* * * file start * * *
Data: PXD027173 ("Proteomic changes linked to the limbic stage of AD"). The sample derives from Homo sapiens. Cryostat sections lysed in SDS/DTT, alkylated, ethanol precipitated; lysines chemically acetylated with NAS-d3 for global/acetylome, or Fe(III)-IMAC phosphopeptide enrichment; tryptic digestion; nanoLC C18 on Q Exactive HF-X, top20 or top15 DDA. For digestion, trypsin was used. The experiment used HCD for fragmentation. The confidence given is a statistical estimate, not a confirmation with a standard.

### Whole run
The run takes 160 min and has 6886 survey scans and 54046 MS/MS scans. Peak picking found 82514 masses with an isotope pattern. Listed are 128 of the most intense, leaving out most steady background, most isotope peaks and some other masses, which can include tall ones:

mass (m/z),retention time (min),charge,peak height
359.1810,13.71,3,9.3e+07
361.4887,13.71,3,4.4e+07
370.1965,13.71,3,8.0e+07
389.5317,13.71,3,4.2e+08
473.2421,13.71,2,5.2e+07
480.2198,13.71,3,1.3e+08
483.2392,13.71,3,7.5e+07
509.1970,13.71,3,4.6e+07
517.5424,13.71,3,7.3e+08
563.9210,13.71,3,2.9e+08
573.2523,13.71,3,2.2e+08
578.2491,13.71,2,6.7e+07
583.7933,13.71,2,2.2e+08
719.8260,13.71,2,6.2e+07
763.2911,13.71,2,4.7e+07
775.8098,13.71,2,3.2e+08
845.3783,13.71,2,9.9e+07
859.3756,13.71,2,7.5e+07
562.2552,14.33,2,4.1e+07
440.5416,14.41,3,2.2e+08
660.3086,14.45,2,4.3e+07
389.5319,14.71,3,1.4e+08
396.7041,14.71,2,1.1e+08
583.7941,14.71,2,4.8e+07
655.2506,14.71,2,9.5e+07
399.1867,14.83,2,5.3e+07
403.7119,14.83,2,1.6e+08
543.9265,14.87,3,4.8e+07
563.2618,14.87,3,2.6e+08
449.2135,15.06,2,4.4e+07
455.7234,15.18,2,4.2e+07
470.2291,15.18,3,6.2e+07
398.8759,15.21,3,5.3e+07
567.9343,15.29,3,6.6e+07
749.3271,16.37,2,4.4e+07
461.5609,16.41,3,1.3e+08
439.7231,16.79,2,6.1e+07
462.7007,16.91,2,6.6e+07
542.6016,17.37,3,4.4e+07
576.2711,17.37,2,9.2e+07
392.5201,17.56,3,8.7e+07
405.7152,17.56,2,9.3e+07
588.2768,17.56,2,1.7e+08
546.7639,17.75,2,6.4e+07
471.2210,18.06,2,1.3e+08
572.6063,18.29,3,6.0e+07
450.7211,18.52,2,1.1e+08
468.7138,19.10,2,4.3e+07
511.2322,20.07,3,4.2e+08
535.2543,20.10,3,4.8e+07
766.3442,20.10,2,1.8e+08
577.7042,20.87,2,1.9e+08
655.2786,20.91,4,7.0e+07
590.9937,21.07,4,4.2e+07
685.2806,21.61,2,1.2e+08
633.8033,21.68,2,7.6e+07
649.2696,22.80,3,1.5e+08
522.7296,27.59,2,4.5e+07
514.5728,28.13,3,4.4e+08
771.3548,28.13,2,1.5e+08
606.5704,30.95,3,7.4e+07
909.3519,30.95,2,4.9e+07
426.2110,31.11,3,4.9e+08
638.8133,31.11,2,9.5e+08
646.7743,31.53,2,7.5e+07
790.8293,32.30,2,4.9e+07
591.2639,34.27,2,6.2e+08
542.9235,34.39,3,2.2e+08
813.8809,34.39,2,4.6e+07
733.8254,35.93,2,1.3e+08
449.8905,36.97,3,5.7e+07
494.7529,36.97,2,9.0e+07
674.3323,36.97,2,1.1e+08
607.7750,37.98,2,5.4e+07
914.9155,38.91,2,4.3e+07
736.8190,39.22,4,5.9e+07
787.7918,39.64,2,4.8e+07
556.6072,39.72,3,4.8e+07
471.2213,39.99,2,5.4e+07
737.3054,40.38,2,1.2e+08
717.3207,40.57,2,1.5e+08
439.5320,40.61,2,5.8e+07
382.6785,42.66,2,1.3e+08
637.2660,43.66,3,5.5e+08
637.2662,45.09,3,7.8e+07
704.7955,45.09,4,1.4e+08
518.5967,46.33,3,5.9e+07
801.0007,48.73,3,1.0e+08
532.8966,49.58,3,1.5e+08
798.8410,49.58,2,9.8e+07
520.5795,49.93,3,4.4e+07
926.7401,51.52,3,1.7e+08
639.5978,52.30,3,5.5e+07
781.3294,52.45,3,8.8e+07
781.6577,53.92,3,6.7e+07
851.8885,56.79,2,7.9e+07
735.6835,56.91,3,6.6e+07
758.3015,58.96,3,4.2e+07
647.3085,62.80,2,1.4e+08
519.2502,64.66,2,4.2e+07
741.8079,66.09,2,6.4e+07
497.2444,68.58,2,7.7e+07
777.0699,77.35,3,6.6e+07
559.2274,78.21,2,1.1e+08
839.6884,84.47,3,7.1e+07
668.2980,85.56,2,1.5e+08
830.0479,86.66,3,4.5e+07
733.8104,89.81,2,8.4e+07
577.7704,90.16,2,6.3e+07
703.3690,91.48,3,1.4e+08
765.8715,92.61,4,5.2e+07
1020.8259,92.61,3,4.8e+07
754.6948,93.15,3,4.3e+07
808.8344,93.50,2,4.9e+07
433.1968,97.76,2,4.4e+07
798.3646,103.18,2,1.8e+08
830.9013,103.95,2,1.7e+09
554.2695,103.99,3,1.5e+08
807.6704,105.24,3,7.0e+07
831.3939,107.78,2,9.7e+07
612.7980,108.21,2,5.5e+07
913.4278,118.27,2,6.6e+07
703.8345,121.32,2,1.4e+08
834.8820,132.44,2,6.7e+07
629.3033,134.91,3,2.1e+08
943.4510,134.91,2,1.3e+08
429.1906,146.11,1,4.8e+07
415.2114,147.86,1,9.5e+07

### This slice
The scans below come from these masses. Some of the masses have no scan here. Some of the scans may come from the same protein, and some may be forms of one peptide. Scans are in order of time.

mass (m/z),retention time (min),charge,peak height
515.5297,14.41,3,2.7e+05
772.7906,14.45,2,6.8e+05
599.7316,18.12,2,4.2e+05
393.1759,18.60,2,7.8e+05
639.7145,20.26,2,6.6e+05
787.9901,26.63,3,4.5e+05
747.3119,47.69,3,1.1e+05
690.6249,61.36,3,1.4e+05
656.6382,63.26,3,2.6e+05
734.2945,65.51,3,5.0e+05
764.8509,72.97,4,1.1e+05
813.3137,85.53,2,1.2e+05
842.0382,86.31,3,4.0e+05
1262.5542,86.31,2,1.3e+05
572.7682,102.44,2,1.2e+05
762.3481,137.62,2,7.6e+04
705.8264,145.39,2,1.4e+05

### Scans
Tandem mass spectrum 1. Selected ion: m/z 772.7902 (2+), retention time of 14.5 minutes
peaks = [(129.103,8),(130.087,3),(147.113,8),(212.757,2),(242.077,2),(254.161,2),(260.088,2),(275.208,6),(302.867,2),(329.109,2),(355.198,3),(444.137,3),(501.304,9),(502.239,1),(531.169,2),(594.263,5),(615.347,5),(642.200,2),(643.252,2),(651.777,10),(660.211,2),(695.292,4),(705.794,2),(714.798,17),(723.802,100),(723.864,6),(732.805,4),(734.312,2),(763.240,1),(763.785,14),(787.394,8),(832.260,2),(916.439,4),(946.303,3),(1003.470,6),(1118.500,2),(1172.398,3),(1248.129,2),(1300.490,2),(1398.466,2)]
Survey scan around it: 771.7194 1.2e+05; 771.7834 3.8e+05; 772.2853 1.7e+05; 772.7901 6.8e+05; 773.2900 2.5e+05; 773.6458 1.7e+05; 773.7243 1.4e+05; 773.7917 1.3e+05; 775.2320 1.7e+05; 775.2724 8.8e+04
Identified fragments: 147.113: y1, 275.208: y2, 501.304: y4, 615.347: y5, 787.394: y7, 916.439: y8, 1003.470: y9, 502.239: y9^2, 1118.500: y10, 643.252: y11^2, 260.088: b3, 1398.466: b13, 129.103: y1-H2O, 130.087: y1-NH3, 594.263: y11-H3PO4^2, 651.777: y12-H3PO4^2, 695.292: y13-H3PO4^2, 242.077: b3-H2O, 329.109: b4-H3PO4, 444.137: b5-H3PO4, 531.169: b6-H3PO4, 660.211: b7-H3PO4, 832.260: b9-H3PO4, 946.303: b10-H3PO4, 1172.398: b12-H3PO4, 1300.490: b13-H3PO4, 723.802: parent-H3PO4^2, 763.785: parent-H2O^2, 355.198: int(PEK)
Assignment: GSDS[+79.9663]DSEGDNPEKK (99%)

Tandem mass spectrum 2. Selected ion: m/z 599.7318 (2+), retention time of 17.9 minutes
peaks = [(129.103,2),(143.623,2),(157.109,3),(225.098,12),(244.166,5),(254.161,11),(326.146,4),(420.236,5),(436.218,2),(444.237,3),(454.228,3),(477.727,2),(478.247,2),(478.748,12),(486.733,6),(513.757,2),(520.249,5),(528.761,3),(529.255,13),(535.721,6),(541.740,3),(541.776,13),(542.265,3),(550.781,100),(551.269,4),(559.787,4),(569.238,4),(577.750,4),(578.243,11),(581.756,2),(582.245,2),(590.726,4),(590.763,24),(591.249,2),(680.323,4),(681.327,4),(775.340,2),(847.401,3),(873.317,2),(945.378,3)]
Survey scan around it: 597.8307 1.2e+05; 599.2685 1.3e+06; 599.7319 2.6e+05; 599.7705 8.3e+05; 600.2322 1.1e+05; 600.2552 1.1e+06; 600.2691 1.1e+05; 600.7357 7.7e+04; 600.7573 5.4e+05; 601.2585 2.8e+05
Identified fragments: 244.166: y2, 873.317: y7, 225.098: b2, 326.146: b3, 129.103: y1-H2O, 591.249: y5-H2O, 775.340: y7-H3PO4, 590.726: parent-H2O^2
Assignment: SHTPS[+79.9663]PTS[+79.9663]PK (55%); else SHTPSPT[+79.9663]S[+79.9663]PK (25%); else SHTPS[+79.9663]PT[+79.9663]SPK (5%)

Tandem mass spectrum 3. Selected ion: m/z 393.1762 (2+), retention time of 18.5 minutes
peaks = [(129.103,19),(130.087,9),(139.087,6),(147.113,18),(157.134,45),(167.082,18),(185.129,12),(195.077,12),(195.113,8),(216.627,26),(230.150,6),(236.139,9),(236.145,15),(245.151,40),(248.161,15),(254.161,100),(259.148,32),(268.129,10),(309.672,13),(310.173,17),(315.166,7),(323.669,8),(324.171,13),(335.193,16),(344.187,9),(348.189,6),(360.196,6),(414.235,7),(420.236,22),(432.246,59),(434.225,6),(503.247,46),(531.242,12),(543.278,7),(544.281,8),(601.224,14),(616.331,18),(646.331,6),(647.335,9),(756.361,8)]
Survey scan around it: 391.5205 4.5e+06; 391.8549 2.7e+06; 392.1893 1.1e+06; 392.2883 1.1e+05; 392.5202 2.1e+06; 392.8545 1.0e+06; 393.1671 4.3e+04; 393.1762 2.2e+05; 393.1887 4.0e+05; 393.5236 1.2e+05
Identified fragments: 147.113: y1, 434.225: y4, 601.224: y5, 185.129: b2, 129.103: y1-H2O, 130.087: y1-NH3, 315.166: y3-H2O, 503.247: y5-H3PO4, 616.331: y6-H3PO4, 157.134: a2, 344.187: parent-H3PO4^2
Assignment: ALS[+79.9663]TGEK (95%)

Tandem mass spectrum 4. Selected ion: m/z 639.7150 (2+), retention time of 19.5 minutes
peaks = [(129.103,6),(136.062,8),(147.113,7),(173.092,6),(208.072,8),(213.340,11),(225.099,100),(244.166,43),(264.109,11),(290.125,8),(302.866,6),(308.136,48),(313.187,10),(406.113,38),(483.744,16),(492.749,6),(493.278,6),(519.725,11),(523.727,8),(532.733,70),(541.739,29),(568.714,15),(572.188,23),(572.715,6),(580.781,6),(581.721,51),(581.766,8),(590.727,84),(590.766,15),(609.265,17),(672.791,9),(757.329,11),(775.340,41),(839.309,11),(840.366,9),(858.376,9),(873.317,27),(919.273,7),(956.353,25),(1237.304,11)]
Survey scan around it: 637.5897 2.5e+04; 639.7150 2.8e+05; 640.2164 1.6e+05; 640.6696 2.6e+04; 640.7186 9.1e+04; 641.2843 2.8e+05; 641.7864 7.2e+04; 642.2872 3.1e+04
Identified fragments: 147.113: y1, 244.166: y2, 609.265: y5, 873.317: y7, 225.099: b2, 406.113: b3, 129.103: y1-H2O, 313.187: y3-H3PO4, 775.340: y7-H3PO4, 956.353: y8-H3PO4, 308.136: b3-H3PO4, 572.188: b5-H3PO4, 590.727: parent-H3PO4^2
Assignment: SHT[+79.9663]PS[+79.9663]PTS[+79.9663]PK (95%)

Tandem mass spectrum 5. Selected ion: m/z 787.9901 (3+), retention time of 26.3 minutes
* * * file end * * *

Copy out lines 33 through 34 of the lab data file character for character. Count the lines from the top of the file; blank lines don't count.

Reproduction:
563.2618,14.87,3,2.6e+08
449.2135,15.06,2,4.4e+07